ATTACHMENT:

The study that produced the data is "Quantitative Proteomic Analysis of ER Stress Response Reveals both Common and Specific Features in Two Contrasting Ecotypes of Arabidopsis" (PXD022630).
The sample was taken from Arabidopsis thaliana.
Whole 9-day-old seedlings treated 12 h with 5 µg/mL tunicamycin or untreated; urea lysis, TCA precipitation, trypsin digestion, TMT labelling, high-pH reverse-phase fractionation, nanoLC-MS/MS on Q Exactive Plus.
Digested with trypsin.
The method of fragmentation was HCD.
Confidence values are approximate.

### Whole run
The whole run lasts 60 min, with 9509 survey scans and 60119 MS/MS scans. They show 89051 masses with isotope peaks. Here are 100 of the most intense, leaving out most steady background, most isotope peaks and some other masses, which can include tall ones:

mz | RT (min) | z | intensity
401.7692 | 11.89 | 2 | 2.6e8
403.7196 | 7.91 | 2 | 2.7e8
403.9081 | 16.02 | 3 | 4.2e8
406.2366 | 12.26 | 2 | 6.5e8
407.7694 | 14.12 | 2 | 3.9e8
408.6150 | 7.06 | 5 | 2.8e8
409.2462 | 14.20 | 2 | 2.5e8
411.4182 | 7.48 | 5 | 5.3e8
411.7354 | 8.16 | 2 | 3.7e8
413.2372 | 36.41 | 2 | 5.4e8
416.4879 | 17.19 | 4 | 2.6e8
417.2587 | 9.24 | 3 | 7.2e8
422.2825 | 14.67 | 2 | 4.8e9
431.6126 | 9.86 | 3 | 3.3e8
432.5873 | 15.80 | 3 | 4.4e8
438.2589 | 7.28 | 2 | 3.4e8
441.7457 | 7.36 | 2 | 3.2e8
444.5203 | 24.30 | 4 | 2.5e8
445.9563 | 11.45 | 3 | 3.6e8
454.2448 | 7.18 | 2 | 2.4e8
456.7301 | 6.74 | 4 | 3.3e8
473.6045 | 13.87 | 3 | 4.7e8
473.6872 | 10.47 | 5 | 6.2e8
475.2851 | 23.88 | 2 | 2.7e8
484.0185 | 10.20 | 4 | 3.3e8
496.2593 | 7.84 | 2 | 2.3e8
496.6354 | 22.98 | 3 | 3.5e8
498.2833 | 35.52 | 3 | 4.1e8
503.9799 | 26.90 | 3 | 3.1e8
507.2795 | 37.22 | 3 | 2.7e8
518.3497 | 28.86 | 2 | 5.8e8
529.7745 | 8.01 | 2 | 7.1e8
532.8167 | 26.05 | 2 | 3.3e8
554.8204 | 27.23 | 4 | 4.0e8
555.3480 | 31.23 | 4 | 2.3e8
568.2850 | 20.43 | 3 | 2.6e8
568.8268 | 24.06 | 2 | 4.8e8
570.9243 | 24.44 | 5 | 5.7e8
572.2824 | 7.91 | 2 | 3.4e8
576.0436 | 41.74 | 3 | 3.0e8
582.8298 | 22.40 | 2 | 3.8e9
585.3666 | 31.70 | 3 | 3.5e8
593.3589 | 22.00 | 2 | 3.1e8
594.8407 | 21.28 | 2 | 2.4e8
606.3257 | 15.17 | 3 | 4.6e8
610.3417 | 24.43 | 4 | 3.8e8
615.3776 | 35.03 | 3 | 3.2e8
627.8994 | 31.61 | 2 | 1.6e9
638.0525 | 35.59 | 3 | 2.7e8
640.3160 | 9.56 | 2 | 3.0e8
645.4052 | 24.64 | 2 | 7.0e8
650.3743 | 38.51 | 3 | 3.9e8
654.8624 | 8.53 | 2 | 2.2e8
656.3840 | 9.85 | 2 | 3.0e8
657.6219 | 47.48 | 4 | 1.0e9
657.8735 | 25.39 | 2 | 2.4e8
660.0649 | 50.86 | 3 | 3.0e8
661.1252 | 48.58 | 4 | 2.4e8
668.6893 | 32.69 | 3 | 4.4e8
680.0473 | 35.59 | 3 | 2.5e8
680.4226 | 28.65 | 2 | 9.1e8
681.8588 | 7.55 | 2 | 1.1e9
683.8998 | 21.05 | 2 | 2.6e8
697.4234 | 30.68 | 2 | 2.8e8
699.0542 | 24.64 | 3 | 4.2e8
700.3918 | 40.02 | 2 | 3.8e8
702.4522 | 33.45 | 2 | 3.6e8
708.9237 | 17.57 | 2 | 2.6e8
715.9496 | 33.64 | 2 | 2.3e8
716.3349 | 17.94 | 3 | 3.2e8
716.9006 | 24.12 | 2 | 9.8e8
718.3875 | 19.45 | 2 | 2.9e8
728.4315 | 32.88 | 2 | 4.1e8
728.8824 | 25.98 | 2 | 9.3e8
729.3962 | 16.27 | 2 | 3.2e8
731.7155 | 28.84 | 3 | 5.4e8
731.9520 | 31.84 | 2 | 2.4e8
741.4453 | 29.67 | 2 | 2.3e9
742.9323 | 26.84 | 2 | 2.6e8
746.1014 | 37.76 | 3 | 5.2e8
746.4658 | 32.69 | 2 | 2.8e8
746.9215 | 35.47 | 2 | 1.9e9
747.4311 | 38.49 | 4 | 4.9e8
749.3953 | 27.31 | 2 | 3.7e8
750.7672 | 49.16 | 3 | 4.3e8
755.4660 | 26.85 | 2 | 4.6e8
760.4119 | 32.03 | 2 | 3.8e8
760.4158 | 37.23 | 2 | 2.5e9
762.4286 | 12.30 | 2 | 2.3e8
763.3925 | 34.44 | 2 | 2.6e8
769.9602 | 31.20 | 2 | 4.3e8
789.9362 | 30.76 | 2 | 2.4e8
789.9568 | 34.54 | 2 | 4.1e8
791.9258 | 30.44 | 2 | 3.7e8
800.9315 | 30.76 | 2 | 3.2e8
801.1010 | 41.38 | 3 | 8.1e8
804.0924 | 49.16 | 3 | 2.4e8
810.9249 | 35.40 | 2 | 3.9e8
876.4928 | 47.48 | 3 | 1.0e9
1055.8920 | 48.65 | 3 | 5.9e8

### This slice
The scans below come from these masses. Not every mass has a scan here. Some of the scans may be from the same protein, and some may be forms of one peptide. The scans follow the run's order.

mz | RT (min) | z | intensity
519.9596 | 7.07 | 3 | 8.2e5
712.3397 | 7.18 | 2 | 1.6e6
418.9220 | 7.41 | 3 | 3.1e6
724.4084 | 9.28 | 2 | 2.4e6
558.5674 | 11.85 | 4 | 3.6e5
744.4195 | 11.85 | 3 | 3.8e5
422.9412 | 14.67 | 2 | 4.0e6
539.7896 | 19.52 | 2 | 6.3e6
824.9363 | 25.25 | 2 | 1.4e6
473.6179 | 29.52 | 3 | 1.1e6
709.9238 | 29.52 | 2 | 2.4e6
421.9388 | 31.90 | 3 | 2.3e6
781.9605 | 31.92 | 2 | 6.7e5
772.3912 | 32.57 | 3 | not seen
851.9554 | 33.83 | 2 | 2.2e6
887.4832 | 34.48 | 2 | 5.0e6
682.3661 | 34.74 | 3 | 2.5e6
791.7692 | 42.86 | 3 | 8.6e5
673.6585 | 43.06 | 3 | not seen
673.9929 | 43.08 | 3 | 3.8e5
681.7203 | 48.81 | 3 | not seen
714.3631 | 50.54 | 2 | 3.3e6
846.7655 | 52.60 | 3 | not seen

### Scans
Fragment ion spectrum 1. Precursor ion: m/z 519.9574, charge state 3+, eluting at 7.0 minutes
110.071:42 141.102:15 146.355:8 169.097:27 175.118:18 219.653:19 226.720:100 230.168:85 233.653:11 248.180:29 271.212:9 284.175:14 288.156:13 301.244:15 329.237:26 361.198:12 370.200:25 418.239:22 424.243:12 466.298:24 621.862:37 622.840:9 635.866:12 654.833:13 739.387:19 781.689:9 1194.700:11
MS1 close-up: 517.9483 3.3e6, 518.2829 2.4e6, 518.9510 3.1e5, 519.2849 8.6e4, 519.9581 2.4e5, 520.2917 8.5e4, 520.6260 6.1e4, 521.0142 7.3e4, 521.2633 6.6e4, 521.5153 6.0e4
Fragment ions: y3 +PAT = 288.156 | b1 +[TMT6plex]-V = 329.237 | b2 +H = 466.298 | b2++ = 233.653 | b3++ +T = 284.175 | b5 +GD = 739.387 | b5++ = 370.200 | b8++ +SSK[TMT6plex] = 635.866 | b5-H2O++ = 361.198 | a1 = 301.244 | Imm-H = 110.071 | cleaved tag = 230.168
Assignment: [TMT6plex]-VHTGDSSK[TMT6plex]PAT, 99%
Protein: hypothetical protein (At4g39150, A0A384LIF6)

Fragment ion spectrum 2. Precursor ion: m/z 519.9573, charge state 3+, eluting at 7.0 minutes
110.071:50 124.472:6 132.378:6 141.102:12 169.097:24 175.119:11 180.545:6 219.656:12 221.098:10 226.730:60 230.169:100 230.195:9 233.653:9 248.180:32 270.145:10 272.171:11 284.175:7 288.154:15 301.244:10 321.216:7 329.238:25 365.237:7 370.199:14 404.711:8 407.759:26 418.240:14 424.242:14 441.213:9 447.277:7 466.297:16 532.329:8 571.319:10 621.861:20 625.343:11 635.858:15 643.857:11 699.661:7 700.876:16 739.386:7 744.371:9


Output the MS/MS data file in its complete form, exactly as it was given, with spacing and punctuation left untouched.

The study that produced the data is "Quantitative Proteomic Analysis of ER Stress Response Reveals both Common and Specific Features in Two Contrasting Ecotypes of Arabidopsis" (PXD022630).
The sample was taken from Arabidopsis thaliana.
Whole 9-day-old seedlings treated 12 h with 5 µg/mL tunicamycin or untreated; urea lysis, TCA precipitation, trypsin digestion, TMT labelling, high-pH reverse-phase fractionation, nanoLC-MS/MS on Q Exactive Plus.
Digested with trypsin.
The method of fragmentation was HCD.
Confidence values are approximate.

### Whole run
The whole run lasts 60 min, with 9509 survey scans and 60119 MS/MS scans. They show 89051 masses with isotope peaks. Here are 100 of the most intense, leaving out most steady background, most isotope peaks and some other masses, which can include tall ones:

mz | RT (min) | z | intensity
401.7692 | 11.89 | 2 | 2.6e8
403.7196 | 7.91 | 2 | 2.7e8
403.9081 | 16.02 | 3 | 4.2e8
406.2366 | 12.26 | 2 | 6.5e8
407.7694 | 14.12 | 2 | 3.9e8
408.6150 | 7.06 | 5 | 2.8e8
409.2462 | 14.20 | 2 | 2.5e8
411.4182 | 7.48 | 5 | 5.3e8
411.7354 | 8.16 | 2 | 3.7e8
413.2372 | 36.41 | 2 | 5.4e8
416.4879 | 17.19 | 4 | 2.6e8
417.2587 | 9.24 | 3 | 7.2e8
422.2825 | 14.67 | 2 | 4.8e9
431.6126 | 9.86 | 3 | 3.3e8
432.5873 | 15.80 | 3 | 4.4e8
438.2589 | 7.28 | 2 | 3.4e8
441.7457 | 7.36 | 2 | 3.2e8
444.5203 | 24.30 | 4 | 2.5e8
445.9563 | 11.45 | 3 | 3.6e8
454.2448 | 7.18 | 2 | 2.4e8
456.7301 | 6.74 | 4 | 3.3e8
473.6045 | 13.87 | 3 | 4.7e8
473.6872 | 10.47 | 5 | 6.2e8
475.2851 | 23.88 | 2 | 2.7e8
484.0185 | 10.20 | 4 | 3.3e8
496.2593 | 7.84 | 2 | 2.3e8
496.6354 | 22.98 | 3 | 3.5e8
498.2833 | 35.52 | 3 | 4.1e8
503.9799 | 26.90 | 3 | 3.1e8
507.2795 | 37.22 | 3 | 2.7e8
518.3497 | 28.86 | 2 | 5.8e8
529.7745 | 8.01 | 2 | 7.1e8
532.8167 | 26.05 | 2 | 3.3e8
554.8204 | 27.23 | 4 | 4.0e8
555.3480 | 31.23 | 4 | 2.3e8
568.2850 | 20.43 | 3 | 2.6e8
568.8268 | 24.06 | 2 | 4.8e8
570.9243 | 24.44 | 5 | 5.7e8
572.2824 | 7.91 | 2 | 3.4e8
576.0436 | 41.74 | 3 | 3.0e8
582.8298 | 22.40 | 2 | 3.8e9
585.3666 | 31.70 | 3 | 3.5e8
593.3589 | 22.00 | 2 | 3.1e8
594.8407 | 21.28 | 2 | 2.4e8
606.3257 | 15.17 | 3 | 4.6e8
610.3417 | 24.43 | 4 | 3.8e8
615.3776 | 35.03 | 3 | 3.2e8
627.8994 | 31.61 | 2 | 1.6e9
638.0525 | 35.59 | 3 | 2.7e8
640.3160 | 9.56 | 2 | 3.0e8
645.4052 | 24.64 | 2 | 7.0e8
650.3743 | 38.51 | 3 | 3.9e8
654.8624 | 8.53 | 2 | 2.2e8
656.3840 | 9.85 | 2 | 3.0e8
657.6219 | 47.48 | 4 | 1.0e9
657.8735 | 25.39 | 2 | 2.4e8
660.0649 | 50.86 | 3 | 3.0e8
661.1252 | 48.58 | 4 | 2.4e8
668.6893 | 32.69 | 3 | 4.4e8
680.0473 | 35.59 | 3 | 2.5e8
680.4226 | 28.65 | 2 | 9.1e8
681.8588 | 7.55 | 2 | 1.1e9
683.8998 | 21.05 | 2 | 2.6e8
697.4234 | 30.68 | 2 | 2.8e8
699.0542 | 24.64 | 3 | 4.2e8
700.3918 | 40.02 | 2 | 3.8e8
702.4522 | 33.45 | 2 | 3.6e8
708.9237 | 17.57 | 2 | 2.6e8
715.9496 | 33.64 | 2 | 2.3e8
716.3349 | 17.94 | 3 | 3.2e8
716.9006 | 24.12 | 2 | 9.8e8
718.3875 | 19.45 | 2 | 2.9e8
728.4315 | 32.88 | 2 | 4.1e8
728.8824 | 25.98 | 2 | 9.3e8
729.3962 | 16.27 | 2 | 3.2e8
731.7155 | 28.84 | 3 | 5.4e8
731.9520 | 31.84 | 2 | 2.4e8
741.4453 | 29.67 | 2 | 2.3e9
742.9323 | 26.84 | 2 | 2.6e8
746.1014 | 37.76 | 3 | 5.2e8
746.4658 | 32.69 | 2 | 2.8e8
746.9215 | 35.47 | 2 | 1.9e9
747.4311 | 38.49 | 4 | 4.9e8
749.3953 | 27.31 | 2 | 3.7e8
750.7672 | 49.16 | 3 | 4.3e8
755.4660 | 26.85 | 2 | 4.6e8
760.4119 | 32.03 | 2 | 3.8e8
760.4158 | 37.23 | 2 | 2.5e9
762.4286 | 12.30 | 2 | 2.3e8
763.3925 | 34.44 | 2 | 2.6e8
769.9602 | 31.20 | 2 | 4.3e8
789.9362 | 30.76 | 2 | 2.4e8
789.9568 | 34.54 | 2 | 4.1e8
791.9258 | 30.44 | 2 | 3.7e8
800.9315 | 30.76 | 2 | 3.2e8
801.1010 | 41.38 | 3 | 8.1e8
804.0924 | 49.16 | 3 | 2.4e8
810.9249 | 35.40 | 2 | 3.9e8
876.4928 | 47.48 | 3 | 1.0e9
1055.8920 | 48.65 | 3 | 5.9e8

### This slice
The scans below come from these masses. Not every mass has a scan here. Some of the scans may be from the same protein, and some may be forms of one peptide. The scans follow the run's order.

mz | RT (min) | z | intensity
519.9596 | 7.07 | 3 | 8.2e5
712.3397 | 7.18 | 2 | 1.6e6
418.9220 | 7.41 | 3 | 3.1e6
724.4084 | 9.28 | 2 | 2.4e6
558.5674 | 11.85 | 4 | 3.6e5
744.4195 | 11.85 | 3 | 3.8e5
422.9412 | 14.67 | 2 | 4.0e6
539.7896 | 19.52 | 2 | 6.3e6
824.9363 | 25.25 | 2 | 1.4e6
473.6179 | 29.52 | 3 | 1.1e6
709.9238 | 29.52 | 2 | 2.4e6
421.9388 | 31.90 | 3 | 2.3e6
781.9605 | 31.92 | 2 | 6.7e5
772.3912 | 32.57 | 3 | not seen
851.9554 | 33.83 | 2 | 2.2e6
887.4832 | 34.48 | 2 | 5.0e6
682.3661 | 34.74 | 3 | 2.5e6
791.7692 | 42.86 | 3 | 8.6e5
673.6585 | 43.06 | 3 | not seen
673.9929 | 43.08 | 3 | 3.8e5
681.7203 | 48.81 | 3 | not seen
714.3631 | 50.54 | 2 | 3.3e6
846.7655 | 52.60 | 3 | not seen

### Scans
Fragment ion spectrum 1. Precursor ion: m/z 519.9574, charge state 3+, eluting at 7.0 minutes
110.071:42 141.102:15 146.355:8 169.097:27 175.118:18 219.653:19 226.720:100 230.168:85 233.653:11 248.180:29 271.212:9 284.175:14 288.156:13 301.244:15 329.237:26 361.198:12 370.200:25 418.239:22 424.243:12 466.298:24 621.862:37 622.840:9 635.866:12 654.833:13 739.387:19 781.689:9 1194.700:11
MS1 close-up: 517.9483 3.3e6, 518.2829 2.4e6, 518.9510 3.1e5, 519.2849 8.6e4, 519.9581 2.4e5, 520.2917 8.5e4, 520.6260 6.1e4, 521.0142 7.3e4, 521.2633 6.6e4, 521.5153 6.0e4
Fragment ions: y3 +PAT = 288.156 | b1 +[TMT6plex]-V = 329.237 | b2 +H = 466.298 | b2++ = 233.653 | b3++ +T = 284.175 | b5 +GD = 739.387 | b5++ = 370.200 | b8++ +SSK[TMT6plex] = 635.866 | b5-H2O++ = 361.198 | a1 = 301.244 | Imm-H = 110.071 | cleaved tag = 230.168
Assignment: [TMT6plex]-VHTGDSSK[TMT6plex]PAT, 99%
Protein: hypothetical protein (At4g39150, A0A384LIF6)

Fragment ion spectrum 2. Precursor ion: m/z 519.9573, charge state 3+, eluting at 7.0 minutes
110.071:50 124.472:6 132.378:6 141.102:12 169.097:24 175.119:11 180.545:6 219.656:12 221.098:10 226.730:60 230.169:100 230.195:9 233.653:9 248.180:32 270.145:10 272.171:11 284.175:7 288.154:15 301.244:10 321.216:7 329.238:25 365.237:7 370.199:14 404.711:8 407.759:26 418.240:14 424.242:14 441.213:9 447.277:7 466.297:16 532.329:8 571.319:10 621.861:20 625.343:11 635.858:15 643.857:11 699.661:7 700.876:16 739.386:7 744.371:9